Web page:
A handheld scanner that detects sub-epidural moisture outperformed daily visual assessments in detecting pressure damage to skin for up to 20 days in a study conducted in the United States and Great Britain. Bruin Biometrics (BBI), the Los Angeles-based manufacturer of the technology, has filed for approval from the U.S. Food and Drug Administration to market the device in the United States and elsewhere, according to a media release from BBI.
The study’s investigators presented topline results June 20 at the scientific session of Wound Care: From Innovations to Clinical Trials 2017.
Sub-Epidural Scanner: The Clinical Evidence
Participants included 182 patients at risk for bedsores at 12 hospitals, nursing homes, and long-term rehabilitation centers in the United States and the United Kingdom. For up to 20 days, researchers conducted daily visual assessments and scans on the participants’ skin.
The researchers suggest that the sub-epidural moisture (SEM) Scanner was able to detect pressure damage to the skin earlier than the visual skin evaluation by nurses, according to the BBI media release.
“The study results indicate that the SEM Scanner can detect changes before they are visible,” says Henry Okonwo, a study investigator providing skilled wound care to nursing homes and acute care facilities in the United States, in the release. “Objective, scientific data from the scanner would give me confidence to take action in my clinical practice.”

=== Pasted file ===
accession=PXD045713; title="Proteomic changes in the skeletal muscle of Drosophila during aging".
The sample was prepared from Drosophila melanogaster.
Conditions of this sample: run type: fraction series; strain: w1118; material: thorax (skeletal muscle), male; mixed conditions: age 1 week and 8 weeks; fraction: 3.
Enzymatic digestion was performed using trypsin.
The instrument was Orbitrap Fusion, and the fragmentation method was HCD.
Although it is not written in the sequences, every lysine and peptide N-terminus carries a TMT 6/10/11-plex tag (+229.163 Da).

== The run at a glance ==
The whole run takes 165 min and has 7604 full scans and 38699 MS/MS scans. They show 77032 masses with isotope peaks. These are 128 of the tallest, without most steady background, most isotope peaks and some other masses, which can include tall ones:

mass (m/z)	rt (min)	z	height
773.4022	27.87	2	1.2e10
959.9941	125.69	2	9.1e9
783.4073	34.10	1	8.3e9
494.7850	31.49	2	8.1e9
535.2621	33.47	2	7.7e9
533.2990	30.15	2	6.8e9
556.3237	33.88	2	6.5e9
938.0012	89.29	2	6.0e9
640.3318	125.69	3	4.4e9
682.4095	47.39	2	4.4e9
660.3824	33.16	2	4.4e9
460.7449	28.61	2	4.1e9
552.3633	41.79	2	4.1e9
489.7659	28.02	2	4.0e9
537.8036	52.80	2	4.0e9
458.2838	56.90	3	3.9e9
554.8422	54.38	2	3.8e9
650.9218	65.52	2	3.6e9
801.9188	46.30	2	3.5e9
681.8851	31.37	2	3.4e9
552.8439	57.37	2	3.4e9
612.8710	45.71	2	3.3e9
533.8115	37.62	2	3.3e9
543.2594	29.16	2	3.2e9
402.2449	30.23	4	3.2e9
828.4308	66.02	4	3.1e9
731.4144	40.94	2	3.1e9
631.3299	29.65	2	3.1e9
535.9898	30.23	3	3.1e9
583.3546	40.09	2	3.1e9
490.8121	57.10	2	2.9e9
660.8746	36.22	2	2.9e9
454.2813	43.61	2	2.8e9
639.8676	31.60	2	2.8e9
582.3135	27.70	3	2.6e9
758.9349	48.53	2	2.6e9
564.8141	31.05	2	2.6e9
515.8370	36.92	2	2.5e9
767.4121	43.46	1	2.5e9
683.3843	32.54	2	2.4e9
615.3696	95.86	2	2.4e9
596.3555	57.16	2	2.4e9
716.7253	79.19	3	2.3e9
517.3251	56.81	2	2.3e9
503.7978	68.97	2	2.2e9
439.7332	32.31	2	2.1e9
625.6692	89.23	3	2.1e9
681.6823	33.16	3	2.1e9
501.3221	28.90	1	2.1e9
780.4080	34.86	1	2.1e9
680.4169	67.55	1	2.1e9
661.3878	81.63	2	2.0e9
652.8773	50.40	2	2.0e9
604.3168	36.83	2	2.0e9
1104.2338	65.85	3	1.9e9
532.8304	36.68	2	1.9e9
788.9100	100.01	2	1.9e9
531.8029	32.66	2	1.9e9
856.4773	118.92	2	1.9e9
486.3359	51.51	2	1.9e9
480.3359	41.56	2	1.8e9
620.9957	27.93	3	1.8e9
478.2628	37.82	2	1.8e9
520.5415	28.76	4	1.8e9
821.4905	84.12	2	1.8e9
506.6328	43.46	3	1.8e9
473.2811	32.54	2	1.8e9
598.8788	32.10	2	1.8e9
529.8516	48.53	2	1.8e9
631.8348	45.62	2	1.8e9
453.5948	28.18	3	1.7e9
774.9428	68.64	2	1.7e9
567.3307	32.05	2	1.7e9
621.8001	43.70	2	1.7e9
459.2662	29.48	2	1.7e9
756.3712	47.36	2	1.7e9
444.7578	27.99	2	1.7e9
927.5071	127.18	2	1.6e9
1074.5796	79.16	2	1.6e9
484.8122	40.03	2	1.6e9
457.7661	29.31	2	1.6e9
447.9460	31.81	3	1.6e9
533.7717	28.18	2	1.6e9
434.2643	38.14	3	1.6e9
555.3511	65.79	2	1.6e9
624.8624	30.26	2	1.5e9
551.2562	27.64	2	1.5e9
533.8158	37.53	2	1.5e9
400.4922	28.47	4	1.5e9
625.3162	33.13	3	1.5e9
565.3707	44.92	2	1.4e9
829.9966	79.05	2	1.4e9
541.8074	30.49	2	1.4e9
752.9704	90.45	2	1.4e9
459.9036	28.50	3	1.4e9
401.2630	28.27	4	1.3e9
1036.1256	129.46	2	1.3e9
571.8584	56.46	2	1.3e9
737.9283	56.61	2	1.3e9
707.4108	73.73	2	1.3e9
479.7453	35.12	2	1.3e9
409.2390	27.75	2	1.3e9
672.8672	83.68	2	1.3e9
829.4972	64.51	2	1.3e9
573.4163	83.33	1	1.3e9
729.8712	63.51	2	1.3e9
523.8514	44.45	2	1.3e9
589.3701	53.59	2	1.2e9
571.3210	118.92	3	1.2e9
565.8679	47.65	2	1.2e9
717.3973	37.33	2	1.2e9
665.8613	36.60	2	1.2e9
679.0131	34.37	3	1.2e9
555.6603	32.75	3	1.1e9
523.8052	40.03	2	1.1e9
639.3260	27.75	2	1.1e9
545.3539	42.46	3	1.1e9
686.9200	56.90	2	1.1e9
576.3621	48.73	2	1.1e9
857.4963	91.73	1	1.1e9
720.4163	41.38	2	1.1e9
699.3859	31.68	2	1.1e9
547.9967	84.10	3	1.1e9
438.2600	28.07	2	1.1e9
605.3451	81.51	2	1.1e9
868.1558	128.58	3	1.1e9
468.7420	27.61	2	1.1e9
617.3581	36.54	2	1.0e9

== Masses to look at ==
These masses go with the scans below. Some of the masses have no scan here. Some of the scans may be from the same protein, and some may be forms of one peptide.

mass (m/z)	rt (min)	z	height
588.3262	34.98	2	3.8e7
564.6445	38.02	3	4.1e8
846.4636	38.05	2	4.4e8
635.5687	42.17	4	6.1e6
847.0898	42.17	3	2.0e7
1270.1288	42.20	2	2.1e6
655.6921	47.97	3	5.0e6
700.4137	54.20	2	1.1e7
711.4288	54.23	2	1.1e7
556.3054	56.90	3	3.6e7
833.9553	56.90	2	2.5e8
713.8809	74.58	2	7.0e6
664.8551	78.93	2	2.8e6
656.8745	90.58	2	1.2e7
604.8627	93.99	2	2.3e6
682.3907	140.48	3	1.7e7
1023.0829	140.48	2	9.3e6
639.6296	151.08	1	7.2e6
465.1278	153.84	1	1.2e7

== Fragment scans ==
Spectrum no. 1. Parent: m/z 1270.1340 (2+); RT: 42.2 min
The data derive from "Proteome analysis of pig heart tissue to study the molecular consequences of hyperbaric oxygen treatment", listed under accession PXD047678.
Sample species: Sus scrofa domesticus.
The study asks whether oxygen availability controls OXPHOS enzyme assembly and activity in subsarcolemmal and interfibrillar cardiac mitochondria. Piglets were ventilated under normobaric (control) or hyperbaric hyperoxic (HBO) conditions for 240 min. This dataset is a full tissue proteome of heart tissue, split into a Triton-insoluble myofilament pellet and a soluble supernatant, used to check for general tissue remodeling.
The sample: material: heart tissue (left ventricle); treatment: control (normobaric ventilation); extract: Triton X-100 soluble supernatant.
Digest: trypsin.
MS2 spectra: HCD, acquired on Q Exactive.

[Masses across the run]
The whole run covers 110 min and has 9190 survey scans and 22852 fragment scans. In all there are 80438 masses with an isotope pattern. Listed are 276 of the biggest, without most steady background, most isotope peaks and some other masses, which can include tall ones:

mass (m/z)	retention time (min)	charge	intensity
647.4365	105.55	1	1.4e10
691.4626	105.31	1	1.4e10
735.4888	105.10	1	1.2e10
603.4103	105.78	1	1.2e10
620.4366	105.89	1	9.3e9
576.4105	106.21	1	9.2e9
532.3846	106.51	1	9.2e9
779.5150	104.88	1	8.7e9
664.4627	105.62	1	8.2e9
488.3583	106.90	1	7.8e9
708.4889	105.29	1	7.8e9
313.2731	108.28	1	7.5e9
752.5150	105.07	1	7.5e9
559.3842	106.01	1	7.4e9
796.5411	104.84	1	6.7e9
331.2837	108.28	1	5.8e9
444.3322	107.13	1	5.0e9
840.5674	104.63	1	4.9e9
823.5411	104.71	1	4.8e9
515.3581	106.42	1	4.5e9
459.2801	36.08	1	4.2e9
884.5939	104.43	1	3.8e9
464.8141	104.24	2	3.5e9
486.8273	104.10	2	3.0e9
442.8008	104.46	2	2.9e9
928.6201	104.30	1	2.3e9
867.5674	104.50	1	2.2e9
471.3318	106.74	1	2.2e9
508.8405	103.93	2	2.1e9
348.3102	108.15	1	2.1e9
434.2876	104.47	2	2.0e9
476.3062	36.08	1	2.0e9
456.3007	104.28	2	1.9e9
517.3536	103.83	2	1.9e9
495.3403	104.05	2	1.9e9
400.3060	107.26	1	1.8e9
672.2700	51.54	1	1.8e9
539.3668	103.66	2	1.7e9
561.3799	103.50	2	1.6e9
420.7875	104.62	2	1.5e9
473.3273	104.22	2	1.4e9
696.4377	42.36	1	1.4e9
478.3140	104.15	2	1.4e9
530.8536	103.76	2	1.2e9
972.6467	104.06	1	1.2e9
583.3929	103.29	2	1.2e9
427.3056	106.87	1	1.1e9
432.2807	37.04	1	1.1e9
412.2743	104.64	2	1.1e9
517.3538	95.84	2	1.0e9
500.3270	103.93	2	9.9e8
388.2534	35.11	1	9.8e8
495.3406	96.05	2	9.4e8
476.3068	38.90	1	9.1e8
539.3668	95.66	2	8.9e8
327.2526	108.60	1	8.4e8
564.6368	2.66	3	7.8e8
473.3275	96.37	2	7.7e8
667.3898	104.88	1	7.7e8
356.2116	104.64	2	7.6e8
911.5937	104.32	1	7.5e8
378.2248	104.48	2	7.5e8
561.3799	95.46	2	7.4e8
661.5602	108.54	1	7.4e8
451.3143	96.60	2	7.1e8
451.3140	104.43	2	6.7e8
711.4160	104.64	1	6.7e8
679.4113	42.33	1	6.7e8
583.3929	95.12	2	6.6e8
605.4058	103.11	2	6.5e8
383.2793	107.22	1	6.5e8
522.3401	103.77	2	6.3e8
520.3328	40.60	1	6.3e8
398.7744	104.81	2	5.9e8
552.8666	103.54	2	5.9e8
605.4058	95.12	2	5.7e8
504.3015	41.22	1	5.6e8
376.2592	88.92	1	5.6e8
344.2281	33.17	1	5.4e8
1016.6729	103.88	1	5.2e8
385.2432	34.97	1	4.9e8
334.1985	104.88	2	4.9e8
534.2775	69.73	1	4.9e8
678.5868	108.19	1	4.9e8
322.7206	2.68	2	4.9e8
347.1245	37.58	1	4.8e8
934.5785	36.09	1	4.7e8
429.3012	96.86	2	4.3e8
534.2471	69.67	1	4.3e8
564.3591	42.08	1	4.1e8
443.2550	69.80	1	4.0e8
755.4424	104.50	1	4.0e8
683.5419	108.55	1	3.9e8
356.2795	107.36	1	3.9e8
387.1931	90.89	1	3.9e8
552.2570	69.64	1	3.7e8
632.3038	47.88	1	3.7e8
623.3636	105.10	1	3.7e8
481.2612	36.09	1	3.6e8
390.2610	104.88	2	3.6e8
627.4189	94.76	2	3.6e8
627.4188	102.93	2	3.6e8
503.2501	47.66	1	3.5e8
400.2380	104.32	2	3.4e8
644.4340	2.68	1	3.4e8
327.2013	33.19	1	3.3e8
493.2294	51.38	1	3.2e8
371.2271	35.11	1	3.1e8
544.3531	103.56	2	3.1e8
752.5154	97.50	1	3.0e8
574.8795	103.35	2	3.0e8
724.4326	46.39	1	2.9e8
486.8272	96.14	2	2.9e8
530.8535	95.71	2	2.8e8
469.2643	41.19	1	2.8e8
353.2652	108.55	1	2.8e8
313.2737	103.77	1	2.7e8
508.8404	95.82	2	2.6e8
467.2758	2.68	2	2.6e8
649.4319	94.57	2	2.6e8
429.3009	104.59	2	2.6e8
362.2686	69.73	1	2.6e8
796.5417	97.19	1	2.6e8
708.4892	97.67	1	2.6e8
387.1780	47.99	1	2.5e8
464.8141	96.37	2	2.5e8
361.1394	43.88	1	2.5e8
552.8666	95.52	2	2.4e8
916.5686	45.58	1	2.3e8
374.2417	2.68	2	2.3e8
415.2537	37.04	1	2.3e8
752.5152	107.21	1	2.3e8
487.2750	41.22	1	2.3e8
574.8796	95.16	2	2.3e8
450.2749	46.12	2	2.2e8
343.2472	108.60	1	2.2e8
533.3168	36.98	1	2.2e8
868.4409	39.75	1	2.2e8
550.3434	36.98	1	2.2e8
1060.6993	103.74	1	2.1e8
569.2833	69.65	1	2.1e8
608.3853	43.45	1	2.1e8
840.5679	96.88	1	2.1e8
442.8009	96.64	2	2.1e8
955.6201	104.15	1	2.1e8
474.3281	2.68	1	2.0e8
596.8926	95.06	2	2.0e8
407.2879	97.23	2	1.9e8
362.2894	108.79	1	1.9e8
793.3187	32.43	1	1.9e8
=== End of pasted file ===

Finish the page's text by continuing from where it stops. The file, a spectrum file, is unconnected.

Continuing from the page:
“With these new findings, we expect that early detection technology will move to the forefront of bedsore prevention,” states Rachael Lester, BBI’s vice president of product. “The holy grail in prevention has been the search for a biophysical indicator that could reliably signal the presence of a condition at an early enough stage to meaningfully alter a patient’s prognosis. Our SEM Scanner technology uses sub-epidermal moisture, or SEM, to monitor changes occurring at the cellular level where there is pressure damage.”
“We hope that today is a turning point in the war on pressure ulcers,” BBI CEO Martin Burns declares. “We aim to massively decrease unnecessary patient injury and cost through a simple bedside scan that can detect developing wounds when they are at a preventable stage.”
These study findings are included in a filing to the US Food and Drug Administration seeking approval to market the device in the United States. The SEM Scanner currently has CE Mark approval and is available in the United Kingdom, Ireland, and Canada.
[Source(s): Bruin Biometrics LLC, PR Newswire]